3. The positive rites of revealed religion are shown to be subordinate to them.

(J. Tillotson, D. D.)

It is a characteristic of all false religions to make more of the outward sacrifices we could offer to God than of the infinite mercy He is willing to show to us.


1. In connection with what has been revealed to us concerning His mission and life and work. This harmonizes with all the prophetic intimations given of His character. The tenderness of His character has accompanied Him to heaven, a permanent condition of His nature.


1. How should we be comforted by it under our early convictions of sin, and doubts of the Divine forgiveness.

2. It should be comforting under the weakness of our failing hearts, when it is hard to grasp the promise, and faith is uncertain.

3. As it bears upon our slow progress in the Divine life, and fluctuations of religious feeling.

4. In adversity and temptation the Christian has a strong refuge in Christ's tenderness.

5. In death he feels the Saviour's tenderness.

(D. Moore, M. A.)

A domestic illustration of this principle occurs to me. Suppose that when a father is engaged in earnest prayer for the salvation of the world, there rings through the house the cry of one of his children in pain, perhaps in danger, will he be doing ]fight to spring to his feet and go to the little one's help? Certainly he will. Let it be remembered that God is a Father, and there will be no two thoughts about that. And, as for the prayer for the world's salvation, God can and will open His ear when you go again to speak to Him, and the salvation of mankind will be none the farther off, but somewhat nearer, because you succoured your little one. I will put it from the child's point of view. What do you think would be his conception of God if he knew that God would not allow his father to come and help him when he was in trouble? I will put it, so to say, from God's point of view. What would He think of those who supposed Him to be indifferent to a child's cry?

(J. P. Gledstone.)

I came not to call the righteous.
1. He calls sinners by making appeals to the conscience.

2. By preaching an all-sufficient atonement for sin.

3. By means of an offer of reconciliation.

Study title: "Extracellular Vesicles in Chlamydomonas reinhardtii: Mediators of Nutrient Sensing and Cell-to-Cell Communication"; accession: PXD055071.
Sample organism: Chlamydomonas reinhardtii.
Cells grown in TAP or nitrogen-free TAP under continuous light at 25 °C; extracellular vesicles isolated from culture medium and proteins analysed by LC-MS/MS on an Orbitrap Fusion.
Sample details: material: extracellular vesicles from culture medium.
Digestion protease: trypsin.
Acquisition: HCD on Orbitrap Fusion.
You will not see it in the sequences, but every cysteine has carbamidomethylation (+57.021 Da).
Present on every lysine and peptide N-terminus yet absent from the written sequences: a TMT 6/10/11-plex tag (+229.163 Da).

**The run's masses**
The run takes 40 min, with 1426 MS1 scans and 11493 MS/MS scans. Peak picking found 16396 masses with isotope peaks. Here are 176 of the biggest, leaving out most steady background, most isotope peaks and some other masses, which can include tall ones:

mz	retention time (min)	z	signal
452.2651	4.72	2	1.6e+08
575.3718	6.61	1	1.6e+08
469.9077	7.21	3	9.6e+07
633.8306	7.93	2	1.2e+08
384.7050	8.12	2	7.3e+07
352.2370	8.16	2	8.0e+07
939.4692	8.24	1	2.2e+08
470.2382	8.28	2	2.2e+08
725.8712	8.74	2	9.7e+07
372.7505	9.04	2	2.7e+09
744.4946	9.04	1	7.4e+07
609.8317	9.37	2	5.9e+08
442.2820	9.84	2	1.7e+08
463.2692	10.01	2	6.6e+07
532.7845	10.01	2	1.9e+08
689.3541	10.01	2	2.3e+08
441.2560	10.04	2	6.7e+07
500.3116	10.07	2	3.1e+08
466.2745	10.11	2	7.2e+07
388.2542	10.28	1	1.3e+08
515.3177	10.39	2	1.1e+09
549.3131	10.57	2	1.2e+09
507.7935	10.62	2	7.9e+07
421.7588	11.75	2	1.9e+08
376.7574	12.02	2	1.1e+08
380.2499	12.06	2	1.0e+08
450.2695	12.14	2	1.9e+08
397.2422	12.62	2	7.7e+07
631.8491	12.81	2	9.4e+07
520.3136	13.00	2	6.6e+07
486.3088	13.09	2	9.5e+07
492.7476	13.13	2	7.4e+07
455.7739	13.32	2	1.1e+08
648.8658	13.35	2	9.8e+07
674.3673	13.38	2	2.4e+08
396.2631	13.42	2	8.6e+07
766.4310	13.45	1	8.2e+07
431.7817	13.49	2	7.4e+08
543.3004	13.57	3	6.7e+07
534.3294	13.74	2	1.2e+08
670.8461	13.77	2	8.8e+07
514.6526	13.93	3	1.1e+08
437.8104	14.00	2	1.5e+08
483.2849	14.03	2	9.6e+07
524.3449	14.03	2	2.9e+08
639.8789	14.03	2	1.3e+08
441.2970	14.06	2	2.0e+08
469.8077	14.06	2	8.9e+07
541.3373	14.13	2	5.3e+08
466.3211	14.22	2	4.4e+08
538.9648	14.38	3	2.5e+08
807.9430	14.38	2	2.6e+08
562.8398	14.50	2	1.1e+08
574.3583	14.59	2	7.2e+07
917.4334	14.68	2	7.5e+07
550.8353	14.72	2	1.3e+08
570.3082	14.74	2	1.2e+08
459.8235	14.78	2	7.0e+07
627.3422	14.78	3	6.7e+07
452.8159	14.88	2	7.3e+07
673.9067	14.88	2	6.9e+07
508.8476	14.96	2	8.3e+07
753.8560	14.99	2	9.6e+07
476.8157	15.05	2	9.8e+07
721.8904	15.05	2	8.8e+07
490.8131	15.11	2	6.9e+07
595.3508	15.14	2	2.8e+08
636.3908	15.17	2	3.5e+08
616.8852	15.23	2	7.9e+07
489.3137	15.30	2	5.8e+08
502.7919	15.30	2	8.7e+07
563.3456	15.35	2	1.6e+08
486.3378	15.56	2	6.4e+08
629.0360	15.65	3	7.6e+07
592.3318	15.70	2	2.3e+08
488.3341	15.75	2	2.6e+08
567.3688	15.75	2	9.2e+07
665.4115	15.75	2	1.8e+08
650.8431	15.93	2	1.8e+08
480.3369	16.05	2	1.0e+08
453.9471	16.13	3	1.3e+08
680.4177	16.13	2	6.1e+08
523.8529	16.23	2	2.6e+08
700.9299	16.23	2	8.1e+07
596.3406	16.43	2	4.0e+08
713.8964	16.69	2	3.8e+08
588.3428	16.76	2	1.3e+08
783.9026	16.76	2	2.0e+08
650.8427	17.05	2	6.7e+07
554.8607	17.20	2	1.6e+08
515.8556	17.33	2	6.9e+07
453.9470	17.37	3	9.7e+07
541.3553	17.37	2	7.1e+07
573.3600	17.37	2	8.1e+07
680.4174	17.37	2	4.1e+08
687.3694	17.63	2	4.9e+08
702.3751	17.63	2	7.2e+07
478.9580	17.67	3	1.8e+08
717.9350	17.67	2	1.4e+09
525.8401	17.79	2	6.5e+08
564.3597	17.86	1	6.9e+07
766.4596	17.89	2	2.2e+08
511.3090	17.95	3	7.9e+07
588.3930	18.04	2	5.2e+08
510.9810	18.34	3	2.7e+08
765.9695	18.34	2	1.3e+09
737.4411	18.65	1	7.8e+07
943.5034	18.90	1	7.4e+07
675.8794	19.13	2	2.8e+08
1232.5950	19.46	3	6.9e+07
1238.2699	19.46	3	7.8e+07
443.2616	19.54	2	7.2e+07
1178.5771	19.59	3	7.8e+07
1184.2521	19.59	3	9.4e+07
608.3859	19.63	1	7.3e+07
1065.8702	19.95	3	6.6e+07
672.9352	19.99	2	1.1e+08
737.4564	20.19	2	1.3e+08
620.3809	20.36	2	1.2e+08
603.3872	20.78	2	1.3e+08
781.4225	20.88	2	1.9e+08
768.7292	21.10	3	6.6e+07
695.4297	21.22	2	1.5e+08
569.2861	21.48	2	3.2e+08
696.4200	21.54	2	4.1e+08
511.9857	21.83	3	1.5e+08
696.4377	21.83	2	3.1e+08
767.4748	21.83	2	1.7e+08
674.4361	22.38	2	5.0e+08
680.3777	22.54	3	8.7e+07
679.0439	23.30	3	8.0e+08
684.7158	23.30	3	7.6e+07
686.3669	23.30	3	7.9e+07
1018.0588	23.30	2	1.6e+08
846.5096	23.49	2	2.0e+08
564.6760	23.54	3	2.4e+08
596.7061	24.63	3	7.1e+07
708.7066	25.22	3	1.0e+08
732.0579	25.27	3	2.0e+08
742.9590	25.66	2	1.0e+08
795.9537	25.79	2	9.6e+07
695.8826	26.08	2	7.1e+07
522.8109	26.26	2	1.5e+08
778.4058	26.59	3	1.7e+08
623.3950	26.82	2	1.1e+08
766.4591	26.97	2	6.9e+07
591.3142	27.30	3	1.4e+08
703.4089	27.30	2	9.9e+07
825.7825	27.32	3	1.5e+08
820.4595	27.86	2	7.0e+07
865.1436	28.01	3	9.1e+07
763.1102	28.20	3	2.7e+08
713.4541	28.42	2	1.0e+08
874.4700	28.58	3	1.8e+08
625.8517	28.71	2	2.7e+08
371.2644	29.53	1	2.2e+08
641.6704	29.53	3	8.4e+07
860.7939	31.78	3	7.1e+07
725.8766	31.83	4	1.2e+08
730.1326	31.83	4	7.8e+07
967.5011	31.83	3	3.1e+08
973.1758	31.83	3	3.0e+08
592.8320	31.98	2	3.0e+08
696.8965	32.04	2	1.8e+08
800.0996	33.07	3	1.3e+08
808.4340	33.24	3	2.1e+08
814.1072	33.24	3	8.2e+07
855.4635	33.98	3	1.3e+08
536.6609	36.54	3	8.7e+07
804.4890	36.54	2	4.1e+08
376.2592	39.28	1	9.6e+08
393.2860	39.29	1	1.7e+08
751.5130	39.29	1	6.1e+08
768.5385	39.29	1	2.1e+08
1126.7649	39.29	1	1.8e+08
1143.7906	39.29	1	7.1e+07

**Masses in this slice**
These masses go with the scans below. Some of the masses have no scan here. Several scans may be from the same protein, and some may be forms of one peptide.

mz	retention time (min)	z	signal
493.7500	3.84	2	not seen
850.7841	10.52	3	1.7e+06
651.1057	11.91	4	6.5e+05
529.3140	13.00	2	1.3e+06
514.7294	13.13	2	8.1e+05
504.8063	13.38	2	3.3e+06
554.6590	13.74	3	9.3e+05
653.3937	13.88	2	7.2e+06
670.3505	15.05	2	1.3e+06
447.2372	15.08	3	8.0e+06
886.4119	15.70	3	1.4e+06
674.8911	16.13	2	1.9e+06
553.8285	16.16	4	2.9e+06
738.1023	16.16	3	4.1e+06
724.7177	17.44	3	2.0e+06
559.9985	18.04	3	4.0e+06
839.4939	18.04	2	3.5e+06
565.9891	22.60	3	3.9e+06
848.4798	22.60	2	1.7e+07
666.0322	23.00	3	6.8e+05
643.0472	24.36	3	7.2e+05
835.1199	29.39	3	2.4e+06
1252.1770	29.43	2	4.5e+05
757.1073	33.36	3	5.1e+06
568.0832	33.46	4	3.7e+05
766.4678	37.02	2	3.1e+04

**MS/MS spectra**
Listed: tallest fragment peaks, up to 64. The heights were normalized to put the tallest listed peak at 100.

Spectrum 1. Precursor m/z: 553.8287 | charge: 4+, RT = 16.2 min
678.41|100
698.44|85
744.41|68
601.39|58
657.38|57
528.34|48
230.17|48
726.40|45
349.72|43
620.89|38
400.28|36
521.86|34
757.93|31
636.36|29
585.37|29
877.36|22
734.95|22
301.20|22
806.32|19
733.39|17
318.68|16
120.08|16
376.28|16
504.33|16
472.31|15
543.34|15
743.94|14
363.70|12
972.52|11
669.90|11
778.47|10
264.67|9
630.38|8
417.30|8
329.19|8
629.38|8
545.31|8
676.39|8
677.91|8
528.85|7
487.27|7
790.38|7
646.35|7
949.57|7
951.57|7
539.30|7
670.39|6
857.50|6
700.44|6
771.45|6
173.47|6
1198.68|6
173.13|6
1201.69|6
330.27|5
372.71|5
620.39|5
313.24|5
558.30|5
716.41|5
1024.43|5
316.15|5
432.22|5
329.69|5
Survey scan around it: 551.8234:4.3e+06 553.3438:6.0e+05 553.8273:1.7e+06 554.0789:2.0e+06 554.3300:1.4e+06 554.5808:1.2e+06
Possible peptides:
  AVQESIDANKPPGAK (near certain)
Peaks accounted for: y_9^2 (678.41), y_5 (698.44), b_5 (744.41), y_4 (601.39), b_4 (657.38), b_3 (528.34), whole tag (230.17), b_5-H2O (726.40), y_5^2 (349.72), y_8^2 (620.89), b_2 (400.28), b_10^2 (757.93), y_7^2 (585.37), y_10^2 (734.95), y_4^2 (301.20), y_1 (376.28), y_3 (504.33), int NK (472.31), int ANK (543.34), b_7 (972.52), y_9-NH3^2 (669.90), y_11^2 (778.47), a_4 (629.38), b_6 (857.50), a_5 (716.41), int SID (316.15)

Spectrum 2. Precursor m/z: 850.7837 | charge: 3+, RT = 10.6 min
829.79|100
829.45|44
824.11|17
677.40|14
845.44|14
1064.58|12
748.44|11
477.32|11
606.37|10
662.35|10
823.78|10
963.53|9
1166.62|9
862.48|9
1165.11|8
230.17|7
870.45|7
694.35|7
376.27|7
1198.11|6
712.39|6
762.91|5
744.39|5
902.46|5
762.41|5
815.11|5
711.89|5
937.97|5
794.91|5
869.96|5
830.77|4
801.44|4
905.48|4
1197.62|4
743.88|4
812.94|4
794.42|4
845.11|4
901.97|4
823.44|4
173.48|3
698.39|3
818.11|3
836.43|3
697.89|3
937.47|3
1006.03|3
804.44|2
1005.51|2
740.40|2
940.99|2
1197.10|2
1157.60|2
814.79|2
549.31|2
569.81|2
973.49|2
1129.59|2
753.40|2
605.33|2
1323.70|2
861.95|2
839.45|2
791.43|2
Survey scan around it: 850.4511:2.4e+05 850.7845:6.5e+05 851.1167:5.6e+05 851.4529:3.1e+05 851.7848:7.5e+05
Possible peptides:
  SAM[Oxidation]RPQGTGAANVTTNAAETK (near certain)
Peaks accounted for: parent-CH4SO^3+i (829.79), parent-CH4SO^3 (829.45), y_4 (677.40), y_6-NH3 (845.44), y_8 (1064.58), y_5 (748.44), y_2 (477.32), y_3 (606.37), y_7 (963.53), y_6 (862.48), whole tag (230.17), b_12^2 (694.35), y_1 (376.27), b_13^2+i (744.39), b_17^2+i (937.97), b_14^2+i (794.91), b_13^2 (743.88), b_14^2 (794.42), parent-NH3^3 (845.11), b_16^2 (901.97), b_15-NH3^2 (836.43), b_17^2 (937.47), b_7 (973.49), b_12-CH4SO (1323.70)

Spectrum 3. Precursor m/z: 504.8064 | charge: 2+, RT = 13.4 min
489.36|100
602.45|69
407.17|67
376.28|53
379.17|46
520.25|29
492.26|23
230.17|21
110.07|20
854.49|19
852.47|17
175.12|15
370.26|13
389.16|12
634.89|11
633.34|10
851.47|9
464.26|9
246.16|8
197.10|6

4. By raising in their minds hopes of future glory.

(R. Burgess, B. D.)

A young man was recommended to Diogenes for a pupil; and his friends, thinking to give Diogenes a good impression concerning his intending disciple, were very lavish in his praises. "Is it so?" said the old philosopher; "if the youth is so well accomplished to my hands, and his good qualities are already so many, he has no need of my tuition." As little are self-righteous people fit for Christ.


Suppose a man of learning, in company with two persons: the one really ignorant, but highly conceited of his knowledge, and consequently unteachable; the other ignorant too, but sensible of it, and therefore desirous of instruction. Suppose he should turn from the self-conceited creature, and carry on conversation with the other, who was likely to profit by it: and suppose the former should resent it, and say, "If he were indeed a scholar, as he pretends to be, he would not be fond of the society of such an ignorant dunce, but would rather choose me for a companion." How properly might a teacher reply, "Oh, you are a wise man, and have no need of instruction — but this poor ignorant creature is sensible of his want of instruction, and therefore, it is most fit I should converse with him." Such a reply has a peculiar pungency and mortifying force in it, and such Jesus used in the case before us.

(President Davies.)

Suppose some of you, who have come here to-day vigorous and healthy, should suddenly discover the spots of a plague broken out all over you, how it would strike you with surprise and horror! Such is the surprise and horror of the awakened sinner, thus he is alarmed and amazed.

(President Davies.)